At the far end of Te Rauparaha Street is the picturesque Otaki Golf Club, looking green and immaculate despite this summer’s drought.
How do they do it? I wondered. Club president Bella Ansell says it’s down to Course Superintendant Jamie Lamplough, his staff and his team of volunteers. Jamie has been with the club for a quarter of a century, and last year was rewarded with an environmental award for his work. From the look of the immaculate fairways and greens it was well-deserved.
The course proper is undulating, easy walking but excellent exercise. It is not too long, each hole is distinctive and the course encourages good shot making, whether you are a high or low handicap player. Otaki is an enjoyable course and while it has no creeks or swamps to lose balls in, it should not be taken lightly as it has its own unique challenges.
Golf was in the doldrums ever since the economic downturn, which imposed more demands on leisure time. But times have changed. Women’s golf is looking up in Otaki, doubtless stimulated by Lydia Ko becoming world no. 1 female golfer, and interest in golf is on the rise. Club membership stands at 445, and growing.
Club spirit is soaring, thanks to strong leadership, a progressive committee and some dedicated volunteers. Bella made particular mention of ‘The Friday Group’ who recently repainted the clubhouse, and the retired tradespeople who help Jamie maintain the machinery.
So who plays golf on the Otaki course? About half the golfers come from ‘outside’: Many Wellingtonians travel up the coast, lured by reasonable green fees, reliable weather and in the words of the club president “a great course, great people, and a great experience”. The wide fairways and a course playable regardless of weather conditions are an added bonus. Tom Southgate, with a golf handicap of 24 wryly commented that ‘every hole has its particular challenges’. Visiting notables have been heard to comment that ‘Otaki can bring a good player down to size’. The course record stands at 64, in the name of David James.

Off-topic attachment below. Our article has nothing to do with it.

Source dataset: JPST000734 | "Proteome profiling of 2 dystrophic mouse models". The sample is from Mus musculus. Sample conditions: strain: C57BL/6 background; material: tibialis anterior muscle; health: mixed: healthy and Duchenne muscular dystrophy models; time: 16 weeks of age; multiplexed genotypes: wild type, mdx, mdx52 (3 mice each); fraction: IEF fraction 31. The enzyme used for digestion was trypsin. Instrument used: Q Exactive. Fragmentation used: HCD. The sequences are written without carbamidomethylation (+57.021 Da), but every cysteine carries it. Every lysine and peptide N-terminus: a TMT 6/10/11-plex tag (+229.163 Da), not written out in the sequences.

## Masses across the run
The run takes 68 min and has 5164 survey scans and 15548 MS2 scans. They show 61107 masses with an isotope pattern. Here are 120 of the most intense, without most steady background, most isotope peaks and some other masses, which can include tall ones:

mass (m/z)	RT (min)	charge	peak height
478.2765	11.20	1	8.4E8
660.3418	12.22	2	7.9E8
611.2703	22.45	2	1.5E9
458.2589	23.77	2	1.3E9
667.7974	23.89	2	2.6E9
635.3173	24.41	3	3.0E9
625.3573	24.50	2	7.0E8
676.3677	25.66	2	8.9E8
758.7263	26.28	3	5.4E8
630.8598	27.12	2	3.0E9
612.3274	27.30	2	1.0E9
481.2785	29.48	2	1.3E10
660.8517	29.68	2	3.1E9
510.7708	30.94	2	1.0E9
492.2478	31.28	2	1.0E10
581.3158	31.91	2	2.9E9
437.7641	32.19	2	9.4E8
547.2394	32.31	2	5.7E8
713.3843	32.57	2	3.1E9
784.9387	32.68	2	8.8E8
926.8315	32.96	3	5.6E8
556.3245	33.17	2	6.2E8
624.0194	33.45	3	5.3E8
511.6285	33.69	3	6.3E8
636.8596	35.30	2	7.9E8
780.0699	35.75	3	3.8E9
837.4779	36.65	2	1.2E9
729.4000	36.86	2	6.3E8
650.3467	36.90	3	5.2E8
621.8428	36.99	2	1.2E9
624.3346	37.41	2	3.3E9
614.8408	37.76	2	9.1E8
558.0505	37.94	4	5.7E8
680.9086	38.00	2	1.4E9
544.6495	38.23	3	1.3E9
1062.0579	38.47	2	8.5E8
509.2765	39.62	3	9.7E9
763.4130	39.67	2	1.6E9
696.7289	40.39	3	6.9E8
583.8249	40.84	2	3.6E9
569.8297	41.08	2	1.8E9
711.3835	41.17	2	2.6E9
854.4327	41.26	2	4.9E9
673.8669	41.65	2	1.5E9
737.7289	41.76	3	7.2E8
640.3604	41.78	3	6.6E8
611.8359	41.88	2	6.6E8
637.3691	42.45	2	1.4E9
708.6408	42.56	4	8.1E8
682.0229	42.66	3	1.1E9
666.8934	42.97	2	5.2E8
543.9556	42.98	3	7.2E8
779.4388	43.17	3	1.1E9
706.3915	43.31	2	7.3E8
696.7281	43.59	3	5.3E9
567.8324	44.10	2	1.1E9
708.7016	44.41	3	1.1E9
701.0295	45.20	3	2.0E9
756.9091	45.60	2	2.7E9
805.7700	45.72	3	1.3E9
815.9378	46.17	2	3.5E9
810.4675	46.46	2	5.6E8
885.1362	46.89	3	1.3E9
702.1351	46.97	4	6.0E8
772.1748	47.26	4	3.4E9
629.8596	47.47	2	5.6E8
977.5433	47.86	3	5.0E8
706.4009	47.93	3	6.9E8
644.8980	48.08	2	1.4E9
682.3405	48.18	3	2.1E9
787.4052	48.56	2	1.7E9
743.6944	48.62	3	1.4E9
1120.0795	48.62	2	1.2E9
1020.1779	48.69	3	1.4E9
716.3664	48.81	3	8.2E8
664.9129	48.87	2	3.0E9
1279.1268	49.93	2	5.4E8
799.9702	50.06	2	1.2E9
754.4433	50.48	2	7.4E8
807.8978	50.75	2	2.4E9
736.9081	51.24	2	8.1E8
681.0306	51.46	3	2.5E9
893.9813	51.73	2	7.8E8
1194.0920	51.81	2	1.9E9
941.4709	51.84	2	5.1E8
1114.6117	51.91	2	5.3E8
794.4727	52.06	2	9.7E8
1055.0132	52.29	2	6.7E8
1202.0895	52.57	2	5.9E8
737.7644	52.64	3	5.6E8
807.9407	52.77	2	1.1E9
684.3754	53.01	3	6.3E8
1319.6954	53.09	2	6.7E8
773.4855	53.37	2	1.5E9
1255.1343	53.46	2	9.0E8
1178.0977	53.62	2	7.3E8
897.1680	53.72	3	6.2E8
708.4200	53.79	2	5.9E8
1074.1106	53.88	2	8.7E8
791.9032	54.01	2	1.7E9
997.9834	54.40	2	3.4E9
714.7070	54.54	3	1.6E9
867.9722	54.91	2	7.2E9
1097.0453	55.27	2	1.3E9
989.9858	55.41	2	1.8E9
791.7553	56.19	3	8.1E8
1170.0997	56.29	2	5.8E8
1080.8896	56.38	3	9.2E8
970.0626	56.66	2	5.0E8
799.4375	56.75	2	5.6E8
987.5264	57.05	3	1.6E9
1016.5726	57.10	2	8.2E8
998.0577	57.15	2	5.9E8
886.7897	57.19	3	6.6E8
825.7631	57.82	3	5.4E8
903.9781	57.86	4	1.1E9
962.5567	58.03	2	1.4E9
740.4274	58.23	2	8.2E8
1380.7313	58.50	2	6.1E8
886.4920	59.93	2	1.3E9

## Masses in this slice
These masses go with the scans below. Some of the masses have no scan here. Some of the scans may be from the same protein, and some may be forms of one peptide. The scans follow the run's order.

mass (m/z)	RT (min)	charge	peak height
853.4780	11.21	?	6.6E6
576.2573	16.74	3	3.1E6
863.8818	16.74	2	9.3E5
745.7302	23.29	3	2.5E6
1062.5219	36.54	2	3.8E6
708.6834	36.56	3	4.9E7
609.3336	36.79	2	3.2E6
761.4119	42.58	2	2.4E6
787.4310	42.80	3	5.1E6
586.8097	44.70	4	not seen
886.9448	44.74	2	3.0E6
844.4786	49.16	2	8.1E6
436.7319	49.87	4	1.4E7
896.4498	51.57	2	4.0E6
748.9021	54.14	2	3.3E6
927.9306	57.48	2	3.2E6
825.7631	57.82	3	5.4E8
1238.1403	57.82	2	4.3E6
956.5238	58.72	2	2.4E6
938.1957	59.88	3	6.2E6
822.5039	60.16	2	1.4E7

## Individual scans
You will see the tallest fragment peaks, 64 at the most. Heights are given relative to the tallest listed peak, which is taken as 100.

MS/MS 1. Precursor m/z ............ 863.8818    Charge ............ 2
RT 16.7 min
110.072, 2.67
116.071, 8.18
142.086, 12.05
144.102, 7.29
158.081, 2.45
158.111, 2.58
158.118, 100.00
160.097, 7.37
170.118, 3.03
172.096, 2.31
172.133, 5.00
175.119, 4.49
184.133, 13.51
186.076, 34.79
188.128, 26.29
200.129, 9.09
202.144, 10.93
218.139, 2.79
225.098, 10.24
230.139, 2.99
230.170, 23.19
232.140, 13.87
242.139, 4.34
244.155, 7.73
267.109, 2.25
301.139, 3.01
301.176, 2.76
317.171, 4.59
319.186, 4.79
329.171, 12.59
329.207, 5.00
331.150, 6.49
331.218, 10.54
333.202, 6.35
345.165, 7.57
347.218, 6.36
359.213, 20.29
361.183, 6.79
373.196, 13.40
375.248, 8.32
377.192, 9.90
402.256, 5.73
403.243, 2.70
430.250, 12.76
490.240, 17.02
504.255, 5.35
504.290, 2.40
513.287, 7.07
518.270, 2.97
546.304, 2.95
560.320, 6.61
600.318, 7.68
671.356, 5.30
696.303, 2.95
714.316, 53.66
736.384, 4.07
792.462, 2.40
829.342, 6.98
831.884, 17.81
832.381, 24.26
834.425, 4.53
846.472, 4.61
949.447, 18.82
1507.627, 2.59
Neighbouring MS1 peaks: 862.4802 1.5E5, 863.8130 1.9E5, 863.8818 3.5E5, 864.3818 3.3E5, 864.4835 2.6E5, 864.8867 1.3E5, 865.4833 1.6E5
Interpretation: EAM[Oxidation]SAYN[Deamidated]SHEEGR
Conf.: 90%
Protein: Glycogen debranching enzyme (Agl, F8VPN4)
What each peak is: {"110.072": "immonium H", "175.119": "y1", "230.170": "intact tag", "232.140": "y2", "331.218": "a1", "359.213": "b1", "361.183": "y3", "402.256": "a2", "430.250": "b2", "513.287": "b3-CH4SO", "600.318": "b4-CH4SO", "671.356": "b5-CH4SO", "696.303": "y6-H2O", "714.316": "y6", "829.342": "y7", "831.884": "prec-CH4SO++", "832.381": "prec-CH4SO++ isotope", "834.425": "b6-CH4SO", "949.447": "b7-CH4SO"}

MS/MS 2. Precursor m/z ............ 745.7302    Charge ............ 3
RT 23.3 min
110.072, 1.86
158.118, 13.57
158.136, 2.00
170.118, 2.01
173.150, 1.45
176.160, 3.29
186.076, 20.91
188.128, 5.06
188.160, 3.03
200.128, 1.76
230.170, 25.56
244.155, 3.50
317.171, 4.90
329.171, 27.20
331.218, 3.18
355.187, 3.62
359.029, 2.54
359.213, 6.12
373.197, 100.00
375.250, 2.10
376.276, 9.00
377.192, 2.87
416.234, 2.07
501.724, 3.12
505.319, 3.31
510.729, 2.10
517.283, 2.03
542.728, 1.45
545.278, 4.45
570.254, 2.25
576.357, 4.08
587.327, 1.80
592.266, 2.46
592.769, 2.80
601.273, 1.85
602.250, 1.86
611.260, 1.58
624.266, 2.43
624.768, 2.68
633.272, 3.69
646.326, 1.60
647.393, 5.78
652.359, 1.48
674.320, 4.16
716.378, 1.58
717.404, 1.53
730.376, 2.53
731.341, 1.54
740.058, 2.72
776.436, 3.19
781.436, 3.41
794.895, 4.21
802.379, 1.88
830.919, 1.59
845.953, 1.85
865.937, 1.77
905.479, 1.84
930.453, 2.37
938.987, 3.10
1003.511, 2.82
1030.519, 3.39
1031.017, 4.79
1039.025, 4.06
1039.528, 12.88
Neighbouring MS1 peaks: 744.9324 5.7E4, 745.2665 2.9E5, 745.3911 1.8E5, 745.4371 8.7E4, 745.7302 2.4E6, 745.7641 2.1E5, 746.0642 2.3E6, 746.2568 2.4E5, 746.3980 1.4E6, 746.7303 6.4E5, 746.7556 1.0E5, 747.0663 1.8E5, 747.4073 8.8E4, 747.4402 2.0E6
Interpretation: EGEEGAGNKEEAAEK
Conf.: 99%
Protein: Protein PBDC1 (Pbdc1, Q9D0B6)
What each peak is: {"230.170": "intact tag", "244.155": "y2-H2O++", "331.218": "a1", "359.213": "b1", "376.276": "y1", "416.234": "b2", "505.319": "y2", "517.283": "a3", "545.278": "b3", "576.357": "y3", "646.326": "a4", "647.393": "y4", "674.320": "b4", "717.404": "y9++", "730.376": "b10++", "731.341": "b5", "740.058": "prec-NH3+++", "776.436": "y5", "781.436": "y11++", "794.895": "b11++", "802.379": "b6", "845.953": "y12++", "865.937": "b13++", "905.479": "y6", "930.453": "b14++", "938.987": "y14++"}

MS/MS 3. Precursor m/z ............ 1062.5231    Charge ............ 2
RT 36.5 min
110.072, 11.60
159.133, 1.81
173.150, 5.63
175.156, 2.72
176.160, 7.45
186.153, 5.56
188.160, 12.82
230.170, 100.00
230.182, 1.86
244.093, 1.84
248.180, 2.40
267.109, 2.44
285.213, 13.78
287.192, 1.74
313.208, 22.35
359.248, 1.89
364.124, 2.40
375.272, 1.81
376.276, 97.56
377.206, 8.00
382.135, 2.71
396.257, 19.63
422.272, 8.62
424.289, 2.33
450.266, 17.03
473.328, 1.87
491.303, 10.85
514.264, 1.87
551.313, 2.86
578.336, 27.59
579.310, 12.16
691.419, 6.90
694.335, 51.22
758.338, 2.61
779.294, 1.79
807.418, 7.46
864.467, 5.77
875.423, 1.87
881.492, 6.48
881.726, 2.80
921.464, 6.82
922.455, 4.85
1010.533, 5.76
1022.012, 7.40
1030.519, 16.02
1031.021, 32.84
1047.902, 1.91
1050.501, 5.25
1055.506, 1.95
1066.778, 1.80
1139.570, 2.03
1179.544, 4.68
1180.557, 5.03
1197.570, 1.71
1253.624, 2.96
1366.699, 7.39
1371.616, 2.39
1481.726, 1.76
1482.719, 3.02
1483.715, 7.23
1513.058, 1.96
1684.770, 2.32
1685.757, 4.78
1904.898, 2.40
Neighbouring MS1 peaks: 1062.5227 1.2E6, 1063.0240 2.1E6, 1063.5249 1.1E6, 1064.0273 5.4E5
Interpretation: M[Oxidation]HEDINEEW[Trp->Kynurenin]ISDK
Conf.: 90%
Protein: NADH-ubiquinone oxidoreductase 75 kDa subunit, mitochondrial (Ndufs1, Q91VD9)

The club is keen to attract new members: people who have never played, or those who would like to re-start.
The recent Give Golf A Go campaign has attracted interest, and the Junior Programme for school kids is proving popular, where for $10 a term, every Thursday after school, with gear provided, youngsters are getting an introduction to golf. There is further incentive for youngsters to join as a Junior member for a year, at the reduced rate of $20, when they play under the guidance of an adult.
Nine hole membership is popular for those who can’t spare the time for a full round of golf. It’s good for starters who want to learn the etiquette of golf, and for older people, too. Life member Fred Ferguson at the age of 93 after many years playing 18 holes, has just become a nine hole golfer, while his wife Gwen, a sprightly 90 still plays 18 holes.
The club recently hosted a debate where over 100 people attended discussion on whether amalgamation with a Greater Wellington was good for Kapiti. Not only are the clubrooms capable of hosting public meetings, but the caterer has a reputation for excellent food.
I asked my golfing son-in-law about Otaki. ‘A well-maintained country course’ said he. ‘The locals are really nice, the course is awesome, but it can be a challenge’.
But that’s golf, isn’t it?